Home » Mobile and Emerging Payments » Suze Orman: the Anti-Kardashian? (Jan. 9, 2012)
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01.09.12

Suze Orman: the Anti-Kardashian? (Jan. 9, 2012)

Jan. 9, 2012

Suze Orman, the television crusader for personal financial responsibility, today announced she has helped create a network branded GPR prepaid card. Published reports say Orman not only has lent her name to the product and helped develop the features, but has also invested more than $1 million of her own money into the venture.

The main differentiators between The Approved Card from Suze Orman and another prepaid card backed by celebrities (specifically the short-lived and widely criticized Kardashian Kard) are the low fees ($3 purchase price and $3 monthly fee) and free cardholder access to their credit scores via a partnership with TransUnion.

And, while the Approved Card, issued by The Bancorp Bank, does not offer a line of credit or market itself as a way for underbanked consumers to build credit, Orman is working with TransUnion to determine whether prepaid card transactions could be useful to the credit bureaus in scoring thin- or no-file consumers. The Credit Project will share anonymous transaction information of cardholders who opt in with TransUnion.

“None of this information has anything to do with a [cardholder’s current] credit score,” Orman said in a conference call today with reporters. “But over the next 18-to-24 months, TransUnion—and I hope the other credit bureaus join in this—will be evaluating the information they have, in terms of what’s happening on this card and can it predict future behavior. My hope in doing this is that in two years we will have sufficient data to say, yes, debit cards can generate credit scores, or, not, it’s impossible.”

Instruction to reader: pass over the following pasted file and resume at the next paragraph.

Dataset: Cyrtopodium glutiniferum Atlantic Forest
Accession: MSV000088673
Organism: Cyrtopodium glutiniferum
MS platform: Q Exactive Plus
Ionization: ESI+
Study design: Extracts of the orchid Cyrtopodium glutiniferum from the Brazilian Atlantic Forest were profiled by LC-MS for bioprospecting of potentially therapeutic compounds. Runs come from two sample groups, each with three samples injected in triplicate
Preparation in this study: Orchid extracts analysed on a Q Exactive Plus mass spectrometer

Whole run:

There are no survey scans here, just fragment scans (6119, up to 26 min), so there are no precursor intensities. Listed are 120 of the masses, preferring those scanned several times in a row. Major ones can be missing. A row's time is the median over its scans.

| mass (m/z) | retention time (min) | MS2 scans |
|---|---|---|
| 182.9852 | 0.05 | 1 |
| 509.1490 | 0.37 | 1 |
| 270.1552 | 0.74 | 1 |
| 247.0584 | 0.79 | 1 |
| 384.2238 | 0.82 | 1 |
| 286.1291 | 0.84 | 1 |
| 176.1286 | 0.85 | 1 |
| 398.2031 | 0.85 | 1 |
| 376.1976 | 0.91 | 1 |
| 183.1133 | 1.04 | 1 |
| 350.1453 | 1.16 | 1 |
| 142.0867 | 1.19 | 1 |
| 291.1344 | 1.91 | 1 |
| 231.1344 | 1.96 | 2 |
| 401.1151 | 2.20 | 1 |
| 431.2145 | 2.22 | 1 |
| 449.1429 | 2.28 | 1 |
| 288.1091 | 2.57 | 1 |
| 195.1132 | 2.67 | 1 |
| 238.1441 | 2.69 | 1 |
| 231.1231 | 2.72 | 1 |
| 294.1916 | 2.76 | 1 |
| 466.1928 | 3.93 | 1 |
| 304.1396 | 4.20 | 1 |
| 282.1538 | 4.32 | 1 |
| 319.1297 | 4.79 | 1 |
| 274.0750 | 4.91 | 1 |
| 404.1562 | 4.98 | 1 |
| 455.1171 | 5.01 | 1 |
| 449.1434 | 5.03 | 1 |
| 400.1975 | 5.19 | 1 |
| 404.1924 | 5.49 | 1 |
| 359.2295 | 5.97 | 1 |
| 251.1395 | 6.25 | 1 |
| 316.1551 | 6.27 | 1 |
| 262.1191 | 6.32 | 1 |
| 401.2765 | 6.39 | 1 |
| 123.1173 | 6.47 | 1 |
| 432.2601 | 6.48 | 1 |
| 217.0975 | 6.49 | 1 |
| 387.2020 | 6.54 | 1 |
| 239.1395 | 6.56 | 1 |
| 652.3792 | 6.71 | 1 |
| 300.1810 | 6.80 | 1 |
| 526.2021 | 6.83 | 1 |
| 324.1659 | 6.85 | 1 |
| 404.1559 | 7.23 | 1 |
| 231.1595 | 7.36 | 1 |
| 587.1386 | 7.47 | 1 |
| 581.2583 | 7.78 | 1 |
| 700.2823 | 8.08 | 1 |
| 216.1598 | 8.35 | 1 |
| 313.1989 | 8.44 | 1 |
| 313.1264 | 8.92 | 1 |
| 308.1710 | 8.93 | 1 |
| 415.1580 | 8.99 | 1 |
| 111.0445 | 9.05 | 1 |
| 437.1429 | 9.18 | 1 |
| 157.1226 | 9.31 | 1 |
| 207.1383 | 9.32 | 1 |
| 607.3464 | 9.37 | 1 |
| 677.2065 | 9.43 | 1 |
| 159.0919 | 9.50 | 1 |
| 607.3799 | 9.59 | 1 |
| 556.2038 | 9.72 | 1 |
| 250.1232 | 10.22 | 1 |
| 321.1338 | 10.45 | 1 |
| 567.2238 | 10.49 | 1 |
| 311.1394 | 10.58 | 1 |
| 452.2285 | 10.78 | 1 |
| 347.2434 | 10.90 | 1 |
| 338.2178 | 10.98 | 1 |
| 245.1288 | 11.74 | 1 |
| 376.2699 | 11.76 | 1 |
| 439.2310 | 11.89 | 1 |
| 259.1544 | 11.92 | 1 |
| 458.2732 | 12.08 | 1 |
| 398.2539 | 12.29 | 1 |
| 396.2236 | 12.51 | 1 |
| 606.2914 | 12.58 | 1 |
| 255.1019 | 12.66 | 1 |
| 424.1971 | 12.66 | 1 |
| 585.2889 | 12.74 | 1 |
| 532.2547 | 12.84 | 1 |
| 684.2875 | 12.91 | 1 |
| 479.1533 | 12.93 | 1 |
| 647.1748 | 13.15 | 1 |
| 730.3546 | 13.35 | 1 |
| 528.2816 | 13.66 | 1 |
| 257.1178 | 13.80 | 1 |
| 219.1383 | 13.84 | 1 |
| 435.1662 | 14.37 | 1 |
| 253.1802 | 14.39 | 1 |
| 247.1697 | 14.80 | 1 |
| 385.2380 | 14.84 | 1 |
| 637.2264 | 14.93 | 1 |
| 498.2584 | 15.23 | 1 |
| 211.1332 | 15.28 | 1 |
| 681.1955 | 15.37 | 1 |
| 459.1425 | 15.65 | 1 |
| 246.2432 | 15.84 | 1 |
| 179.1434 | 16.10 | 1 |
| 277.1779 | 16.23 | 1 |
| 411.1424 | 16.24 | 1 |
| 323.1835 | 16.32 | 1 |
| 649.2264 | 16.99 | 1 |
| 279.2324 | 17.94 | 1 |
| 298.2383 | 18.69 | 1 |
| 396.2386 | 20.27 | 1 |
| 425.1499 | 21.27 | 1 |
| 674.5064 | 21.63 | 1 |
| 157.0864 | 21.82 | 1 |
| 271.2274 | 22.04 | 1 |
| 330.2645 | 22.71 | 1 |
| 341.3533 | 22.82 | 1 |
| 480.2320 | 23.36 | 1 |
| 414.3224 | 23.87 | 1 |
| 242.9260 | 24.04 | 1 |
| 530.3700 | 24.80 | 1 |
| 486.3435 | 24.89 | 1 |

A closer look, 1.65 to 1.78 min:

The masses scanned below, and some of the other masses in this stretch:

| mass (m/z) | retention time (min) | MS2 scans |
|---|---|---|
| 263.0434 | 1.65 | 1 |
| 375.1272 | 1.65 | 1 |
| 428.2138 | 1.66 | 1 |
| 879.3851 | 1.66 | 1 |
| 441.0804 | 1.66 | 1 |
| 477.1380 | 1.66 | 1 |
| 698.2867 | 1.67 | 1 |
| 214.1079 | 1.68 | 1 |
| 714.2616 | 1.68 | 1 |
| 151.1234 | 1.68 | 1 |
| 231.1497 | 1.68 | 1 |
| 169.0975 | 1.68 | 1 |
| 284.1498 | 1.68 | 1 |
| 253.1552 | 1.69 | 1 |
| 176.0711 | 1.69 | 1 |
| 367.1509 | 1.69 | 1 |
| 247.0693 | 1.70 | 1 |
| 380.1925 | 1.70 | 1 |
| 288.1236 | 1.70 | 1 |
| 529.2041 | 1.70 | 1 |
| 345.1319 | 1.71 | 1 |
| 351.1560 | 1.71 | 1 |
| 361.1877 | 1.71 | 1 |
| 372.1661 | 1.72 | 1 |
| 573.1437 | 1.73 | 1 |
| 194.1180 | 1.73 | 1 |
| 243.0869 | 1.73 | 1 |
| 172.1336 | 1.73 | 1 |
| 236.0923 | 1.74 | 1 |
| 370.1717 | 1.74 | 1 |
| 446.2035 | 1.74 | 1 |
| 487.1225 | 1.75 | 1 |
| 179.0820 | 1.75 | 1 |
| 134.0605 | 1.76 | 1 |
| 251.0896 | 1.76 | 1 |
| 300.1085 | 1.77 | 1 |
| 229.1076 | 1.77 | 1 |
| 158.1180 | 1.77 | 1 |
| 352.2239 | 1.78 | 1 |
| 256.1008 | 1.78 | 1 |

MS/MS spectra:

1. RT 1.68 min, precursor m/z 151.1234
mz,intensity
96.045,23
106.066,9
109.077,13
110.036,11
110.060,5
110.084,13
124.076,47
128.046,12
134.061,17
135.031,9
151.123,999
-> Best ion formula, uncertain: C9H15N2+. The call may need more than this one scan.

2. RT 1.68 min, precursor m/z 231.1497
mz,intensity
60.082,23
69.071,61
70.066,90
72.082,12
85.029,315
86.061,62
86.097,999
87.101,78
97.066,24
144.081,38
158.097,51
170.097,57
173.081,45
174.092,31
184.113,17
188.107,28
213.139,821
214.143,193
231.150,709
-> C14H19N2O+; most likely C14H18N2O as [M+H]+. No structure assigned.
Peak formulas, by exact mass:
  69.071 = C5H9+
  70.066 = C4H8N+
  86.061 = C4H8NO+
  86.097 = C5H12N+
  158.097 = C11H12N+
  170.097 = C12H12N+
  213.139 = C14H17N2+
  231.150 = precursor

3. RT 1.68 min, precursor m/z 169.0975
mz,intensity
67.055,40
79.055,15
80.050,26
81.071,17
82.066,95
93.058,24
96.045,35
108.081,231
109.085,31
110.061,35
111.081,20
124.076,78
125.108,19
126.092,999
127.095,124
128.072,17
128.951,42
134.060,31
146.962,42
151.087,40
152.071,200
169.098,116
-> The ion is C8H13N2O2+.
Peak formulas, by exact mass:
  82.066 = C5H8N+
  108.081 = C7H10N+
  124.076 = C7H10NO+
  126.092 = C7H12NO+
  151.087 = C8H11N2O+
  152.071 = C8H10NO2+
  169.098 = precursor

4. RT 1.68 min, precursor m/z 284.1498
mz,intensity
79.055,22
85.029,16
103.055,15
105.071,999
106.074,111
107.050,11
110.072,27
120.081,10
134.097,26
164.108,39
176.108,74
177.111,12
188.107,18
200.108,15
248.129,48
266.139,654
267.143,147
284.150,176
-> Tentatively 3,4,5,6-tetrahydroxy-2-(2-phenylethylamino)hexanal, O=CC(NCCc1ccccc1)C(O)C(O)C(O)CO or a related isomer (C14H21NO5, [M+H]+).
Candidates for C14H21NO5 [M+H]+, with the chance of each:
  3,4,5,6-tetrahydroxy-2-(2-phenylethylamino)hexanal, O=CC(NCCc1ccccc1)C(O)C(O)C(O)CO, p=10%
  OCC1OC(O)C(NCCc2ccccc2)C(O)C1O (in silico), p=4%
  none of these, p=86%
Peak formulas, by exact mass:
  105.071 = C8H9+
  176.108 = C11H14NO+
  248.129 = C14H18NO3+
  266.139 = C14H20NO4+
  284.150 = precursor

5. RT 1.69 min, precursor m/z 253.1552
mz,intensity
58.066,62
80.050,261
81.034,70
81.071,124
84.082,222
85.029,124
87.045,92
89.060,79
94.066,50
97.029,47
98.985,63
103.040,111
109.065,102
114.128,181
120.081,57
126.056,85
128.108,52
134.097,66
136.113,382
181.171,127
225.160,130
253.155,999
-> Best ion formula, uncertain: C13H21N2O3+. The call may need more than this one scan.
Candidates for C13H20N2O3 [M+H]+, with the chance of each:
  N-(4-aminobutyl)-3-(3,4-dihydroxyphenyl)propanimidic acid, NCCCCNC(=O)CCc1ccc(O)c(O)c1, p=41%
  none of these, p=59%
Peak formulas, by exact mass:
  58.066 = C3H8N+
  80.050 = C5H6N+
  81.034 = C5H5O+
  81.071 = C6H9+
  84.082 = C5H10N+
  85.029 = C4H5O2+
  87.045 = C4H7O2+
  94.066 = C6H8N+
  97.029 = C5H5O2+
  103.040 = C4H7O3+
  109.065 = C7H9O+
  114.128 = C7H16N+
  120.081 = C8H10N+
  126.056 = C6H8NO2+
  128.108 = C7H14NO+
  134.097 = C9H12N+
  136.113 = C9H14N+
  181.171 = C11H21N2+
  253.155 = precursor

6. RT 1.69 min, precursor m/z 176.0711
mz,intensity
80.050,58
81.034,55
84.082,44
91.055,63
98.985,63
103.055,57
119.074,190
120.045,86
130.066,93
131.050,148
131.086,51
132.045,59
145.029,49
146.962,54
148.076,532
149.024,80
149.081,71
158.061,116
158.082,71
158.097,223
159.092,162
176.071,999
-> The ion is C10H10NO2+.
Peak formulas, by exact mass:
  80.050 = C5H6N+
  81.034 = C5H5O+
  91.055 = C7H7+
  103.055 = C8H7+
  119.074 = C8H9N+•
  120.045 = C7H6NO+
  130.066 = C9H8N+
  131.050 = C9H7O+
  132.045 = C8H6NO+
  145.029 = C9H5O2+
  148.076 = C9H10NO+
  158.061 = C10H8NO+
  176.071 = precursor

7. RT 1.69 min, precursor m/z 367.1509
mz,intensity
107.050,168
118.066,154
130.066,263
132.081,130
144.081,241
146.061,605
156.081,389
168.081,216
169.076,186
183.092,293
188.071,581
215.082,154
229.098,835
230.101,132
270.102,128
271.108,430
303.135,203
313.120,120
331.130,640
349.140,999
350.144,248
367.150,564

Using prepaid data to determine a consumer’s creditworthiness is not a new concept. In 2009, LexisNexis and MasterCard were working together on a similar project, while Experian launched its Emerging Credit Score in 2008, which relied on purchasing history and bill payment rather than credit data to score risk. Still, Orman’s card may revitalize such efforts as program managers continue to look for ways to make their cards more attractive to consumers.   

According to a New York Times report, Orman has said she will not mention the card on her CNBC show. And, just because Orman is a personal finance guru with a reputation for helping consumers in financial trouble doesn’t mean the Approved Card immediately will overcome the negative perception prepaid has received care of other celebrities, according to Ben Jackson, senior analyst at Maynard, Mass.-based consultancy Mercator Advisory Group.

“I think that given the Kardashian Kard, the criticisms of Russell Simmons’s RushCard and low adoption of other celebrity cards,” Jackson says, “Orman will need to spend time managing the image and messages around her card.”

 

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